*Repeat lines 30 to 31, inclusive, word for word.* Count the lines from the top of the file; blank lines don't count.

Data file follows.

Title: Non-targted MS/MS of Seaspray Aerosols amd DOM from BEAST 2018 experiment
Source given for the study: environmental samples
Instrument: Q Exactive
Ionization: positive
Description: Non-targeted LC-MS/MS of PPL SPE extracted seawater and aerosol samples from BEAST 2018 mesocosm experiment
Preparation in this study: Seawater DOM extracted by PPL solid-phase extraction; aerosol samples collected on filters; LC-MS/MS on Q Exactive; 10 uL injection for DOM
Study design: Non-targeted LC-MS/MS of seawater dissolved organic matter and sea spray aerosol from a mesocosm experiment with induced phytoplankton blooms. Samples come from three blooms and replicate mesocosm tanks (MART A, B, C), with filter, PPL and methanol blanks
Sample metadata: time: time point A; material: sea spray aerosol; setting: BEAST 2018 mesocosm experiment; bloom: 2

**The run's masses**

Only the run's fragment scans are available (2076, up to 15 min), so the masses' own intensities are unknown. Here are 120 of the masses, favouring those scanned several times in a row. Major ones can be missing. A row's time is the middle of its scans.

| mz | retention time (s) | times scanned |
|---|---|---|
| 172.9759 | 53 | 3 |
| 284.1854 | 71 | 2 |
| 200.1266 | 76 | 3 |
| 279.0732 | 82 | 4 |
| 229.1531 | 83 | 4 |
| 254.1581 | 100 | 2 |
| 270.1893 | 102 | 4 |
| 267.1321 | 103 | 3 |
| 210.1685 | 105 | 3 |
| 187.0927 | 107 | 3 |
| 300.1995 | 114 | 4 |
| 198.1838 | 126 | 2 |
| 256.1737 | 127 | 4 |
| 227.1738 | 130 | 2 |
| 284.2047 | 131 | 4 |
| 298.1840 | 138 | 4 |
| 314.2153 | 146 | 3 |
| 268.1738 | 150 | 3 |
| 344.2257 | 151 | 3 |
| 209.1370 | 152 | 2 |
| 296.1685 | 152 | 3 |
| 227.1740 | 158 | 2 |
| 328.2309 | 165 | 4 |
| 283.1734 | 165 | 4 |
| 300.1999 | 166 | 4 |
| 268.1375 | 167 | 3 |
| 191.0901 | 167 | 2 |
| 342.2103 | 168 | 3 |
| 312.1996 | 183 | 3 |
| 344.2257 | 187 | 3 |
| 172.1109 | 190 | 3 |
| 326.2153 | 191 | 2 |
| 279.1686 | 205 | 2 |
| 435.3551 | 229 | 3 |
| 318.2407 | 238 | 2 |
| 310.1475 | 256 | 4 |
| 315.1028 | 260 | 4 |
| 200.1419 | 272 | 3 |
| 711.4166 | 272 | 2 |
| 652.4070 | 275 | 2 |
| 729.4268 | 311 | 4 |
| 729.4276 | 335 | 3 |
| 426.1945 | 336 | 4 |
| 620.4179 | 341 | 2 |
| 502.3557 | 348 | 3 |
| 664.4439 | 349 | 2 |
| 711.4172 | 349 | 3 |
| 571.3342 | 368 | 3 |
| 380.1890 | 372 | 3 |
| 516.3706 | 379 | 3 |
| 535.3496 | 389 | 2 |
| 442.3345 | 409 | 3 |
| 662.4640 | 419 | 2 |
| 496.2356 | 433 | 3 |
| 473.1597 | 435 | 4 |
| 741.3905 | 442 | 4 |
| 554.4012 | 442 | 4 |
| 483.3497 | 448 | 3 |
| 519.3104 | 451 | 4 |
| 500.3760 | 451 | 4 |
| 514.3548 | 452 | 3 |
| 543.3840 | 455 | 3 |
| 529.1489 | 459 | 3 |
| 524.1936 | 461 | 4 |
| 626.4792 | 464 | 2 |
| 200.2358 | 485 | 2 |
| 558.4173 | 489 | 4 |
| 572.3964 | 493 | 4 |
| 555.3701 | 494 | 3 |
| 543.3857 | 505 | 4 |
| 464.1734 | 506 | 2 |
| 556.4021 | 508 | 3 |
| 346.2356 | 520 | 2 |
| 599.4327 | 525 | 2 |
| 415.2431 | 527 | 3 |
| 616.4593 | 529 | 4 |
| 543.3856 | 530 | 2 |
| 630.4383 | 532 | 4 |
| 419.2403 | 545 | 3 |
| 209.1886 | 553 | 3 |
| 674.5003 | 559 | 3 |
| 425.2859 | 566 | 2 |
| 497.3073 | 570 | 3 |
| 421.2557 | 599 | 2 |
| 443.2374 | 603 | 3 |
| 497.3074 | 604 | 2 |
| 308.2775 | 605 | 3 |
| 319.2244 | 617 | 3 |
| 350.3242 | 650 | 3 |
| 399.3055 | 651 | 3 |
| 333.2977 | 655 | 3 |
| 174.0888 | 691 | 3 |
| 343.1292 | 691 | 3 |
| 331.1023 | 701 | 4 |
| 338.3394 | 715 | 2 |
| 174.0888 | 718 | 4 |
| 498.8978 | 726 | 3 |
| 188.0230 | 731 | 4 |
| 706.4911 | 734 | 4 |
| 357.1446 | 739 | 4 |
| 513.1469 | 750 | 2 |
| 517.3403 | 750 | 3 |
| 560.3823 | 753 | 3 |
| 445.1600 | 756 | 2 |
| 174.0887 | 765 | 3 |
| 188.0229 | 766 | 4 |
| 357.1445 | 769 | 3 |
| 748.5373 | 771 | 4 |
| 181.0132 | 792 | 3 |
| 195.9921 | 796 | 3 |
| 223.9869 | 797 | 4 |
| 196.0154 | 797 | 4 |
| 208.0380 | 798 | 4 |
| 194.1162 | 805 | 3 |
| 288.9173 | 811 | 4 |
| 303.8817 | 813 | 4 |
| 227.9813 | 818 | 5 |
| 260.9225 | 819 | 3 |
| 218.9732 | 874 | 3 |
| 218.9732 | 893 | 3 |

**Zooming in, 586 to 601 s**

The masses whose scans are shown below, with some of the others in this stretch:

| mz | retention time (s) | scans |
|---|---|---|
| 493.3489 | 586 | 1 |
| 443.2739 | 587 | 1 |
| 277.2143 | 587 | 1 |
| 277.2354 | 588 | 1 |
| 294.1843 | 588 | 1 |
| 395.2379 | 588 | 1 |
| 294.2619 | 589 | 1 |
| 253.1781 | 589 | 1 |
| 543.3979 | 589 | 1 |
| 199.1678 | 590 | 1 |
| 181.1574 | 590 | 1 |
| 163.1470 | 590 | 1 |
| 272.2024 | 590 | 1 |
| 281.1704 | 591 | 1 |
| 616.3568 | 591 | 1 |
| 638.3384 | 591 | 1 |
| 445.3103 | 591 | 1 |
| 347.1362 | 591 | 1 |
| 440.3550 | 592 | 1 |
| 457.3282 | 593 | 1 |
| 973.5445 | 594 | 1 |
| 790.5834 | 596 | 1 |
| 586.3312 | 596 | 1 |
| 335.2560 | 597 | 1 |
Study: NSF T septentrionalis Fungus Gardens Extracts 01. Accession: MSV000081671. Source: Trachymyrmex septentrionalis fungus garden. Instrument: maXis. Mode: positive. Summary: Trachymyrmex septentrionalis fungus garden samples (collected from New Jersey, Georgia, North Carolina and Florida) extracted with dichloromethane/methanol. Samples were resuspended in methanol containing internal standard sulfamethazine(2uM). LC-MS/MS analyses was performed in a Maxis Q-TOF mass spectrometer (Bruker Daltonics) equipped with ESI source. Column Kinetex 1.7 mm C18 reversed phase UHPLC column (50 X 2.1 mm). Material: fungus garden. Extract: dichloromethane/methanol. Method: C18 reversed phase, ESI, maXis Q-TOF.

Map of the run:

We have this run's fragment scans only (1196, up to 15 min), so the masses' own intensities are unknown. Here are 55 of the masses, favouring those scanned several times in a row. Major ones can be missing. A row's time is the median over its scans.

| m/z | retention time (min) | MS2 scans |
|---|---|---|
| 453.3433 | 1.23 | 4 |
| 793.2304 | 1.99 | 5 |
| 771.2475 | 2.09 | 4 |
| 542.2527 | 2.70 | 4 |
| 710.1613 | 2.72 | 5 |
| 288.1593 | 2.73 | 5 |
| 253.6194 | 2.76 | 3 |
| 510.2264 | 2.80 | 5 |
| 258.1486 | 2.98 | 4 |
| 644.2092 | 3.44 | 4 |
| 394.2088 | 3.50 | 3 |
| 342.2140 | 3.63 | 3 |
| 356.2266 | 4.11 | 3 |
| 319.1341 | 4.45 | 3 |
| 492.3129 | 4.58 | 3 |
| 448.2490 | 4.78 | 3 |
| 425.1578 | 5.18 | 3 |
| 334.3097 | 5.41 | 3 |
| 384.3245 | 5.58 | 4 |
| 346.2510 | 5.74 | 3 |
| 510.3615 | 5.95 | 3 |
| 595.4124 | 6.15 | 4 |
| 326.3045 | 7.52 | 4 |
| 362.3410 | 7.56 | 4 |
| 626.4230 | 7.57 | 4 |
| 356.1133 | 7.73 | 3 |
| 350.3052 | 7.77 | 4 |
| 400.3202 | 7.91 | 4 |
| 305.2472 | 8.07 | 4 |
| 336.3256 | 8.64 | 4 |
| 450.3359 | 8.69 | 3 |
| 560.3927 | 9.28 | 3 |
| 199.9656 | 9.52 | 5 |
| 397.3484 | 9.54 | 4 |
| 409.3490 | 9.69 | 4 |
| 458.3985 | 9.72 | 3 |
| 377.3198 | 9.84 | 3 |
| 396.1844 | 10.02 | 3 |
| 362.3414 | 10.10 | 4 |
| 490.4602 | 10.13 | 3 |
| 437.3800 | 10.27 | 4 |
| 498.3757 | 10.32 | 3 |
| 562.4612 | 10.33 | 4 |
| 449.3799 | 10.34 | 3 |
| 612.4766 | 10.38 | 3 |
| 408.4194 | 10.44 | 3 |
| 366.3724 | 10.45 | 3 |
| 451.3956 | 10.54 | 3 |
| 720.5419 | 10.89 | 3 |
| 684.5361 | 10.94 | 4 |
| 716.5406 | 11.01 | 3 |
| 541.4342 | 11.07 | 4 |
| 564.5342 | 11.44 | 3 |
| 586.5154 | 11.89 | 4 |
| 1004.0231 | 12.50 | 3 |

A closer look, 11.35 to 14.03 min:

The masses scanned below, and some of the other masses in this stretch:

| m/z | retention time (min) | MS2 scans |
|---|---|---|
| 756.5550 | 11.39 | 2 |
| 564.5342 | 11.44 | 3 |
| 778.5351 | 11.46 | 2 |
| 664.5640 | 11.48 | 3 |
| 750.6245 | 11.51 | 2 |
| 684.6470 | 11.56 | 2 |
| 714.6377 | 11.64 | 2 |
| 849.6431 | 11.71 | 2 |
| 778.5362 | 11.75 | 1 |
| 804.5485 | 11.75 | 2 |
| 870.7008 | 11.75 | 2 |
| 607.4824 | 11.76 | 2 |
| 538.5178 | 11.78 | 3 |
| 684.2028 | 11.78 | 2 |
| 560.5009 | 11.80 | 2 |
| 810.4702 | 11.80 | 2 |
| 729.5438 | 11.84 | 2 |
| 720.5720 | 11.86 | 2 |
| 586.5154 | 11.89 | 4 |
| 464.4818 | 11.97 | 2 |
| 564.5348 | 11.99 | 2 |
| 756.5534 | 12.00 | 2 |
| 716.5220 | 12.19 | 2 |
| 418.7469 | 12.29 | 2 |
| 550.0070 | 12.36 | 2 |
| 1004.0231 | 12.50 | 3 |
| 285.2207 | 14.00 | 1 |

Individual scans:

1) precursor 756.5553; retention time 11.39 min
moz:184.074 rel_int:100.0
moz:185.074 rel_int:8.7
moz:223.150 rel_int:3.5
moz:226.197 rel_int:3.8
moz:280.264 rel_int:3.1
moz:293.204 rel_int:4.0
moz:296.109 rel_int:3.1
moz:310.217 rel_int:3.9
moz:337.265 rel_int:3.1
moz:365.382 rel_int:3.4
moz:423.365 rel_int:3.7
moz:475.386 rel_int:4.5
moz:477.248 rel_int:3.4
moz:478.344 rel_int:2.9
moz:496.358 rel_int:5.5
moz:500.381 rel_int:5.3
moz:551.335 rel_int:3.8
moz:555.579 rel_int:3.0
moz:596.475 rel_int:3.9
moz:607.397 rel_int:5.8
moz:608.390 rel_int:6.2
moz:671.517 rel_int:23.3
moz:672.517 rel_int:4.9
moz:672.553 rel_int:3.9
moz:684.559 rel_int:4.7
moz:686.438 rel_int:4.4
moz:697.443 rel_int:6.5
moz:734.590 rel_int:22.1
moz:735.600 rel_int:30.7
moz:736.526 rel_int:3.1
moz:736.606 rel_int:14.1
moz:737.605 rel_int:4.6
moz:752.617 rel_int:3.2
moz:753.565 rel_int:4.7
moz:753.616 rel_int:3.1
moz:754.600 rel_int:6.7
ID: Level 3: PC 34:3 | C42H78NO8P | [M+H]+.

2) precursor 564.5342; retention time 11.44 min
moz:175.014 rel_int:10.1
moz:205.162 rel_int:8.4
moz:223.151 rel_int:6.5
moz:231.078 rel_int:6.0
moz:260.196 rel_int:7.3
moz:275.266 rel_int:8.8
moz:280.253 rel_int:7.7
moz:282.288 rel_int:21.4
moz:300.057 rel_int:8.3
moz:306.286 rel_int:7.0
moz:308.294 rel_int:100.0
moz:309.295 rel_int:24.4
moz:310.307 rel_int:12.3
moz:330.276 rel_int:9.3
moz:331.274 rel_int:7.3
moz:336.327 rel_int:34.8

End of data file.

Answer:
| 268.1738 | 150 | 3 |
| 344.2257 | 151 | 3 |